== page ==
Sport GAA

Monday 20 November 2017

Tragedy of hurler James Long (13) who died after sending winning goal text to mum

'We were down by two points and I came on at corner-forward and scored a rasper of a goal . . . I'll tell you about it in the morn'

James Long
scored the
winning goal for
his team before
he died suddenly
yesterday
morning from a
suspected
asthma attack
James Long scored the winning goal for his team before he died suddenly yesterday morning from a suspected asthma attack

Barry Duggan

A TEENAGE boy who scored the winning goal for his hurling team in a crucial game died hours later from a suspected asthma attack.

James Long (13), from Limerick, was rushed from his home to hospital on Wednesday night after he became unwell, but died a short time later despite the best efforts of medical staff.

His heartbroken mother has revealed her son was delighted to come on as a substitute and score the winning goal for the Kilmallock U14 hurling team in the closing minutes of a local championship match against Patrickswell.

His mother Barbara told the Irish Independent she was still trying to come to terms with the death of her youngest child.

James texted his mother after he scored the winning goal in the match.

"It's still on my phone. He was absolutely delighted with himself -- made up after the game," she said

James's final text to his mother read: "We were down by two (points) and I came on in corner-forward and scored a rasper of a goal and then we were one up . . . I'll tell you about it in the morn (morning)."

Unfortunately, after arriving home, James became unwell. He was later rushed to University Hospital Limerick.

But he died there yesterday morning from a suspected asthma attack.

Barbara said her son was mad into sport.

"He always wanted to be right in the thick of it. He loved hurling and football. He always wanted to be playing where the action was. He was a great player and always did his best no matter what he played," she said.

"He wanted to be in the forwards all the time -- he'd never come back and defend when he was meant to. The managers used to be always roaring at him, 'Position, James'," she smiled.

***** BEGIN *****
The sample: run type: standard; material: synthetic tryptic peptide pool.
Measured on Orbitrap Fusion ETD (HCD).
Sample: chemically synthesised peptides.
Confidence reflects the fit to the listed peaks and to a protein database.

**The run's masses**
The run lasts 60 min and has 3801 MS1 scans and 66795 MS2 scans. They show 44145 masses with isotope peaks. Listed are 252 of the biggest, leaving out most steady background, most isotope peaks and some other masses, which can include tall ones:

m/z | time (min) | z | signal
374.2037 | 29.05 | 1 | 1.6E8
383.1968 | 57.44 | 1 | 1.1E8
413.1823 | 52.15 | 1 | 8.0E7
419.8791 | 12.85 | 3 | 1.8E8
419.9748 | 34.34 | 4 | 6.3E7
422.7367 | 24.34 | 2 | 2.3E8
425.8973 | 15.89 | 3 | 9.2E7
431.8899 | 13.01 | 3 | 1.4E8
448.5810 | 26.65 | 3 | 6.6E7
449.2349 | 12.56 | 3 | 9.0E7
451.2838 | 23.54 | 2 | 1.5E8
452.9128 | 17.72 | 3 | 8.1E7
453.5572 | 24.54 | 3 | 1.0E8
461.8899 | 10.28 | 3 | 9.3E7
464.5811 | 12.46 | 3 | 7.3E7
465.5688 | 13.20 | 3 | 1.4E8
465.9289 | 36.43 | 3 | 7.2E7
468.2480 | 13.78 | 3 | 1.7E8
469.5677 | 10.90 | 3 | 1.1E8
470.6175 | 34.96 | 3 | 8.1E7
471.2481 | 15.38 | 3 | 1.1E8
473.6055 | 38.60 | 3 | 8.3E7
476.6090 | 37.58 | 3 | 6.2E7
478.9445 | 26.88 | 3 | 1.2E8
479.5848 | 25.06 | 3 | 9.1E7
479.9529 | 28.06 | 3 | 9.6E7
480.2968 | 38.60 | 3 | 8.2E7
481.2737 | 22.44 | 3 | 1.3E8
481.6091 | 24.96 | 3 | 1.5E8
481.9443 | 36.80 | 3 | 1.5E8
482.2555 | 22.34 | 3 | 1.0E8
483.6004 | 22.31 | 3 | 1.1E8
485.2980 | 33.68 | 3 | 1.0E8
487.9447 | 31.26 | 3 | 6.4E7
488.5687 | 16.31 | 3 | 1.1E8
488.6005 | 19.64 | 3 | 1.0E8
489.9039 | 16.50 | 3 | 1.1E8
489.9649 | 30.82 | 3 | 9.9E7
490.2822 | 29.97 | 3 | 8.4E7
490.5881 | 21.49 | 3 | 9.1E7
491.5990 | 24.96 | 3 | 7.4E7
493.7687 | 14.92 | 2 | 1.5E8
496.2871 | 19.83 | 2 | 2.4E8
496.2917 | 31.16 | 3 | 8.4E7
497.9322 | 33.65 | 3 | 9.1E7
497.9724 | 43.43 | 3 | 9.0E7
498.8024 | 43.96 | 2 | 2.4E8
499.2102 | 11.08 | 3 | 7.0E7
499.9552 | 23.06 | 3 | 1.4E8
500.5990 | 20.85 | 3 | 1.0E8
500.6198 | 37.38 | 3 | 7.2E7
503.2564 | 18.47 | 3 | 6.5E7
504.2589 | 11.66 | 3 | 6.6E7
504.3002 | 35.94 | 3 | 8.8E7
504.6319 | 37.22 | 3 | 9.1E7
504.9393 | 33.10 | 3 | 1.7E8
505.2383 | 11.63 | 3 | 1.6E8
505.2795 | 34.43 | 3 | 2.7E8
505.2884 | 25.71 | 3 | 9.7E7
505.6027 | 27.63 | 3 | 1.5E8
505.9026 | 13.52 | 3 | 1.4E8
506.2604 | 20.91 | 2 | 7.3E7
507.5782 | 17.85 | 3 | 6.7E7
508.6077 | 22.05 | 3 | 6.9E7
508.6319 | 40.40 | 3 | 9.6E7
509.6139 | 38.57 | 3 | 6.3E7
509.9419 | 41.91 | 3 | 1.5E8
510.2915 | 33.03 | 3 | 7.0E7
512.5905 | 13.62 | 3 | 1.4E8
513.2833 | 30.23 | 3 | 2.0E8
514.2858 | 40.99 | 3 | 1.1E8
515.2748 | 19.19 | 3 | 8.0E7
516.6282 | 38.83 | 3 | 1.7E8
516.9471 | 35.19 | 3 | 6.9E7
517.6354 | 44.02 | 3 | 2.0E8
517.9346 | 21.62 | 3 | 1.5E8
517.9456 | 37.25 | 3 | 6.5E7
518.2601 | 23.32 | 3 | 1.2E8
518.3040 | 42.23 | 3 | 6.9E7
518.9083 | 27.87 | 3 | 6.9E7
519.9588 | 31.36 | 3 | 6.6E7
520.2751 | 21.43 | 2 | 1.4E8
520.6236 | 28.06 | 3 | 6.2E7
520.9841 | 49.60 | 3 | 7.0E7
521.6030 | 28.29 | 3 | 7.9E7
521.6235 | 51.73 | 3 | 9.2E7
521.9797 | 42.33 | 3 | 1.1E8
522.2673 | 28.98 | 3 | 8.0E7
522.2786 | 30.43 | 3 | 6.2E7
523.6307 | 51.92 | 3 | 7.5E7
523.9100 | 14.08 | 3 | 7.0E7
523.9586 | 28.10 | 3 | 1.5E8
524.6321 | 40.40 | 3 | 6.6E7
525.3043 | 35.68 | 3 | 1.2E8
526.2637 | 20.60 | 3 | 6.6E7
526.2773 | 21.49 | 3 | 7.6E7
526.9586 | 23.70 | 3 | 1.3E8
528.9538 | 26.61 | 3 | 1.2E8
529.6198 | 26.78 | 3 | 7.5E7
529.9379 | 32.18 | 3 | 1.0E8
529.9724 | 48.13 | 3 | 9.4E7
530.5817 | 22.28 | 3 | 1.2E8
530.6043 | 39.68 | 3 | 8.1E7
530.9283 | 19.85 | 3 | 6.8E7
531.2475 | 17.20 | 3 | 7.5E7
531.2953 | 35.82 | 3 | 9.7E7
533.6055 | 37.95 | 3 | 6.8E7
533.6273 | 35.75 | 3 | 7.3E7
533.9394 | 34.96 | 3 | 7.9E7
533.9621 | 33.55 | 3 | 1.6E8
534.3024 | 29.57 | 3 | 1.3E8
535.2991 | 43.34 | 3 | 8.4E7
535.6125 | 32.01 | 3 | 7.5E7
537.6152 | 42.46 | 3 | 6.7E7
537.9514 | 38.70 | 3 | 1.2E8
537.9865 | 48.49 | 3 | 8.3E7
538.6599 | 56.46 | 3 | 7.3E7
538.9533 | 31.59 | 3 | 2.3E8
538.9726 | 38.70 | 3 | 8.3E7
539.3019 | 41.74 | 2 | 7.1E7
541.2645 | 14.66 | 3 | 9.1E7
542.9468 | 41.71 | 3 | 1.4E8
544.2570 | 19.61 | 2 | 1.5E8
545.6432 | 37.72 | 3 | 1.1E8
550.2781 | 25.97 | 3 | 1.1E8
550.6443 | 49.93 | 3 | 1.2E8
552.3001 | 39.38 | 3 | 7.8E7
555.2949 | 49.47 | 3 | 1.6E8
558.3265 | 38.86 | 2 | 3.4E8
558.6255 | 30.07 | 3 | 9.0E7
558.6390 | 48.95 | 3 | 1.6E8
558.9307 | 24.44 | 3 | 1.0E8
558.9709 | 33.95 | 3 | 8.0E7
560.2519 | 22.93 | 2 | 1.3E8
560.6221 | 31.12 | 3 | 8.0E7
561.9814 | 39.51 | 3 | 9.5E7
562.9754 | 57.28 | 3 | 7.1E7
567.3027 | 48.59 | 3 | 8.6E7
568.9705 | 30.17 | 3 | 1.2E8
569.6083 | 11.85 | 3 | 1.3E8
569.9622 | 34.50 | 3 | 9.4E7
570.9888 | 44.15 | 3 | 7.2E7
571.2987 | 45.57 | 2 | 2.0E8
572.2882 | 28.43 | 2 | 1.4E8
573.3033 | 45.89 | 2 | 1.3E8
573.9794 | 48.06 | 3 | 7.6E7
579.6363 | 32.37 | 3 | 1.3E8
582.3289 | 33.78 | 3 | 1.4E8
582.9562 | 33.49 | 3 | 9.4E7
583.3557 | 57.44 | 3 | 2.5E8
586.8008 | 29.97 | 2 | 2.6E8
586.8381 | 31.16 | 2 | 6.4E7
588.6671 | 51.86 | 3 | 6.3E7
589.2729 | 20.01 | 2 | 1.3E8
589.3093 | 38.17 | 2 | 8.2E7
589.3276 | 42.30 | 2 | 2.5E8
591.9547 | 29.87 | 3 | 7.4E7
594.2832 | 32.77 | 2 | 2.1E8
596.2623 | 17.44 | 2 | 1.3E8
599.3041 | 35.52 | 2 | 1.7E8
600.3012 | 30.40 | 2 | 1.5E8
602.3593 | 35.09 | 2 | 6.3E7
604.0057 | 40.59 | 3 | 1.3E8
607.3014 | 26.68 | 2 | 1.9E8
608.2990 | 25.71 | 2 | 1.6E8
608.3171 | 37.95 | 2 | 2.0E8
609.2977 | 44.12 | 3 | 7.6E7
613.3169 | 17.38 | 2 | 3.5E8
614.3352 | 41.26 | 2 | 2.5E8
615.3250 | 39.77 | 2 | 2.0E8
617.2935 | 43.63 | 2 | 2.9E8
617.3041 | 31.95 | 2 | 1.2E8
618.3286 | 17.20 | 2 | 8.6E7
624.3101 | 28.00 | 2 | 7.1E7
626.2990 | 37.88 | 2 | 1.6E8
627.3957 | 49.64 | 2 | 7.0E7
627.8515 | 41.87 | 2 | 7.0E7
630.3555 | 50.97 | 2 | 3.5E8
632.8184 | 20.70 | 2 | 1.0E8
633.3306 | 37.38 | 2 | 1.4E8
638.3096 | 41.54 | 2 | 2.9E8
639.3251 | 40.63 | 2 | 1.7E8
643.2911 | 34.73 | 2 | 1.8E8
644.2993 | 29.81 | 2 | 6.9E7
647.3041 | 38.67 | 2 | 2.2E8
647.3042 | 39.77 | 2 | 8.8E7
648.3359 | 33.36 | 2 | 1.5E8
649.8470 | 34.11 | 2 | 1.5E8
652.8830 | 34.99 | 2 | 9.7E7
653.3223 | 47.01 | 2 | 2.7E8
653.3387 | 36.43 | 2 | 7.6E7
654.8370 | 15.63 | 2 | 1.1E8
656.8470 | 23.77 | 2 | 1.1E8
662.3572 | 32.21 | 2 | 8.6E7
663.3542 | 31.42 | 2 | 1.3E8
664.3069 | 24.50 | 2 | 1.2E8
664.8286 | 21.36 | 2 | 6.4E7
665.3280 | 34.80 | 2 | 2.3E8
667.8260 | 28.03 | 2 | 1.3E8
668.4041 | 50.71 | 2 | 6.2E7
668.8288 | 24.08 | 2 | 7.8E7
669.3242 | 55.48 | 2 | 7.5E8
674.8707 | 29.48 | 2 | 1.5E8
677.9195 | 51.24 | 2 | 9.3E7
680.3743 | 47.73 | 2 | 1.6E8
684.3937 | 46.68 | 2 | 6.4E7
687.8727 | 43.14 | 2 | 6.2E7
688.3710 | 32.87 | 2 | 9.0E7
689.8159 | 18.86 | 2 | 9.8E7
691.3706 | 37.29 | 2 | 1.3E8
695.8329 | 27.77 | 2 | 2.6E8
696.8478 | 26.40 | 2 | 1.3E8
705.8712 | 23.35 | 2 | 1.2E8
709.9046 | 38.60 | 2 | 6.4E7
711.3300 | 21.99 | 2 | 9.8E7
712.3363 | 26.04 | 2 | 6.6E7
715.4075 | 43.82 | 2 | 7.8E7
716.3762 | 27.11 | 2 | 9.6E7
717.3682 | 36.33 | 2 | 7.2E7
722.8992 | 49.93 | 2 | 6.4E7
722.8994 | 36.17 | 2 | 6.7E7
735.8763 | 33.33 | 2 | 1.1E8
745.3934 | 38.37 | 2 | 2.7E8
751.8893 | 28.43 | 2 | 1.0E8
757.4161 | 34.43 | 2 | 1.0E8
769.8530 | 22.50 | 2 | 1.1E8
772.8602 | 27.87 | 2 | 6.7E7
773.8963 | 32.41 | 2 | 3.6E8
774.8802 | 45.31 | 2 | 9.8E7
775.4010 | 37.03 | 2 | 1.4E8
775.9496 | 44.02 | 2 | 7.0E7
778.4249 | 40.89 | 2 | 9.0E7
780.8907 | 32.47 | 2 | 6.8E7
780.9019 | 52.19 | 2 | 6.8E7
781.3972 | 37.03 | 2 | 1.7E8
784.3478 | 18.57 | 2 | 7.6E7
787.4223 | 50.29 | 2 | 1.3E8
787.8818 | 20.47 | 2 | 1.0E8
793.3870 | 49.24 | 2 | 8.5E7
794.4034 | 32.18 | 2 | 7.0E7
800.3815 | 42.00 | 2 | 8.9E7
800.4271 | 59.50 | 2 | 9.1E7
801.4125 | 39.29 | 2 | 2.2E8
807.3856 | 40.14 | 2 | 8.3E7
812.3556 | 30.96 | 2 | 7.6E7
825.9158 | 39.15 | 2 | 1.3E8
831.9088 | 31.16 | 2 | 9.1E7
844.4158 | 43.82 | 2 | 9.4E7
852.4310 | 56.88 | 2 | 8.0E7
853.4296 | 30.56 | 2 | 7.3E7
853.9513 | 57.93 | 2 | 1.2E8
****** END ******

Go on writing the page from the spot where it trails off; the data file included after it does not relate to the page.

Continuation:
"He had a funny nickname. 'Choccie Chip' is what he christened himself," she added.

Kilmallock mentor Bernie Savage brought James to and from his last hurling game.

"There was James, Luke Staunton and Jason Enright -- the same three lads with me all the time. They were in great form."

With his team two points down on a scoreline of 1-9 to 1-11, James came on as a substitute with 10 minutes left and lined out against players a year older than him.

"He came on corner-forward. He got his chance with only two minutes left. Donal Barry behind the goals roared at him to take a point, but James stuck it. It was the score that put us ahead.

"We always tell them when they are going for goal to hit it at head height. That is exactly what he did. We stopped for ice creams and Lucozades on the way home and I dropped James at his home around 9.45pm.

"He jumped out of the car, smiled and the last thing he said to me was, 'Head height, Bernie'," Mr Savage said.

Hugged

Close friend Luke Staunton (14) was playing full-forward alongside James when he scored. He recalled the goal for Barbara in her home yesterday.

"He put his arms around me and hugged me. He said he had to make up for a chance he got earlier. It was a great goal," Luke said.

James and Luke used to walk greyhounds for Eamon Cronin in Kilmallock and attended coursing meetings across the country.

James had just completed first year at Colaiste Iosaef secondary school in Kilmallock. His sister Kate (18) finished her Leaving Certificate earlier this week and another sister, Sarah (16), has completed transition year.

School principal Sean Twomey said James was one of the fittest students in school and his personality made him stand out.

A Manchester United fan, he played on the first-year soccer team which won the FAI North Munster soccer title.

"James was an outgoing, bubbly student. He was a loveable rogue and you couldn't miss him around the school corridors with his distinctive red hair and roguish charm. He was popular with students and staff and will be really missed," Mr Twomey said.

Irish Independent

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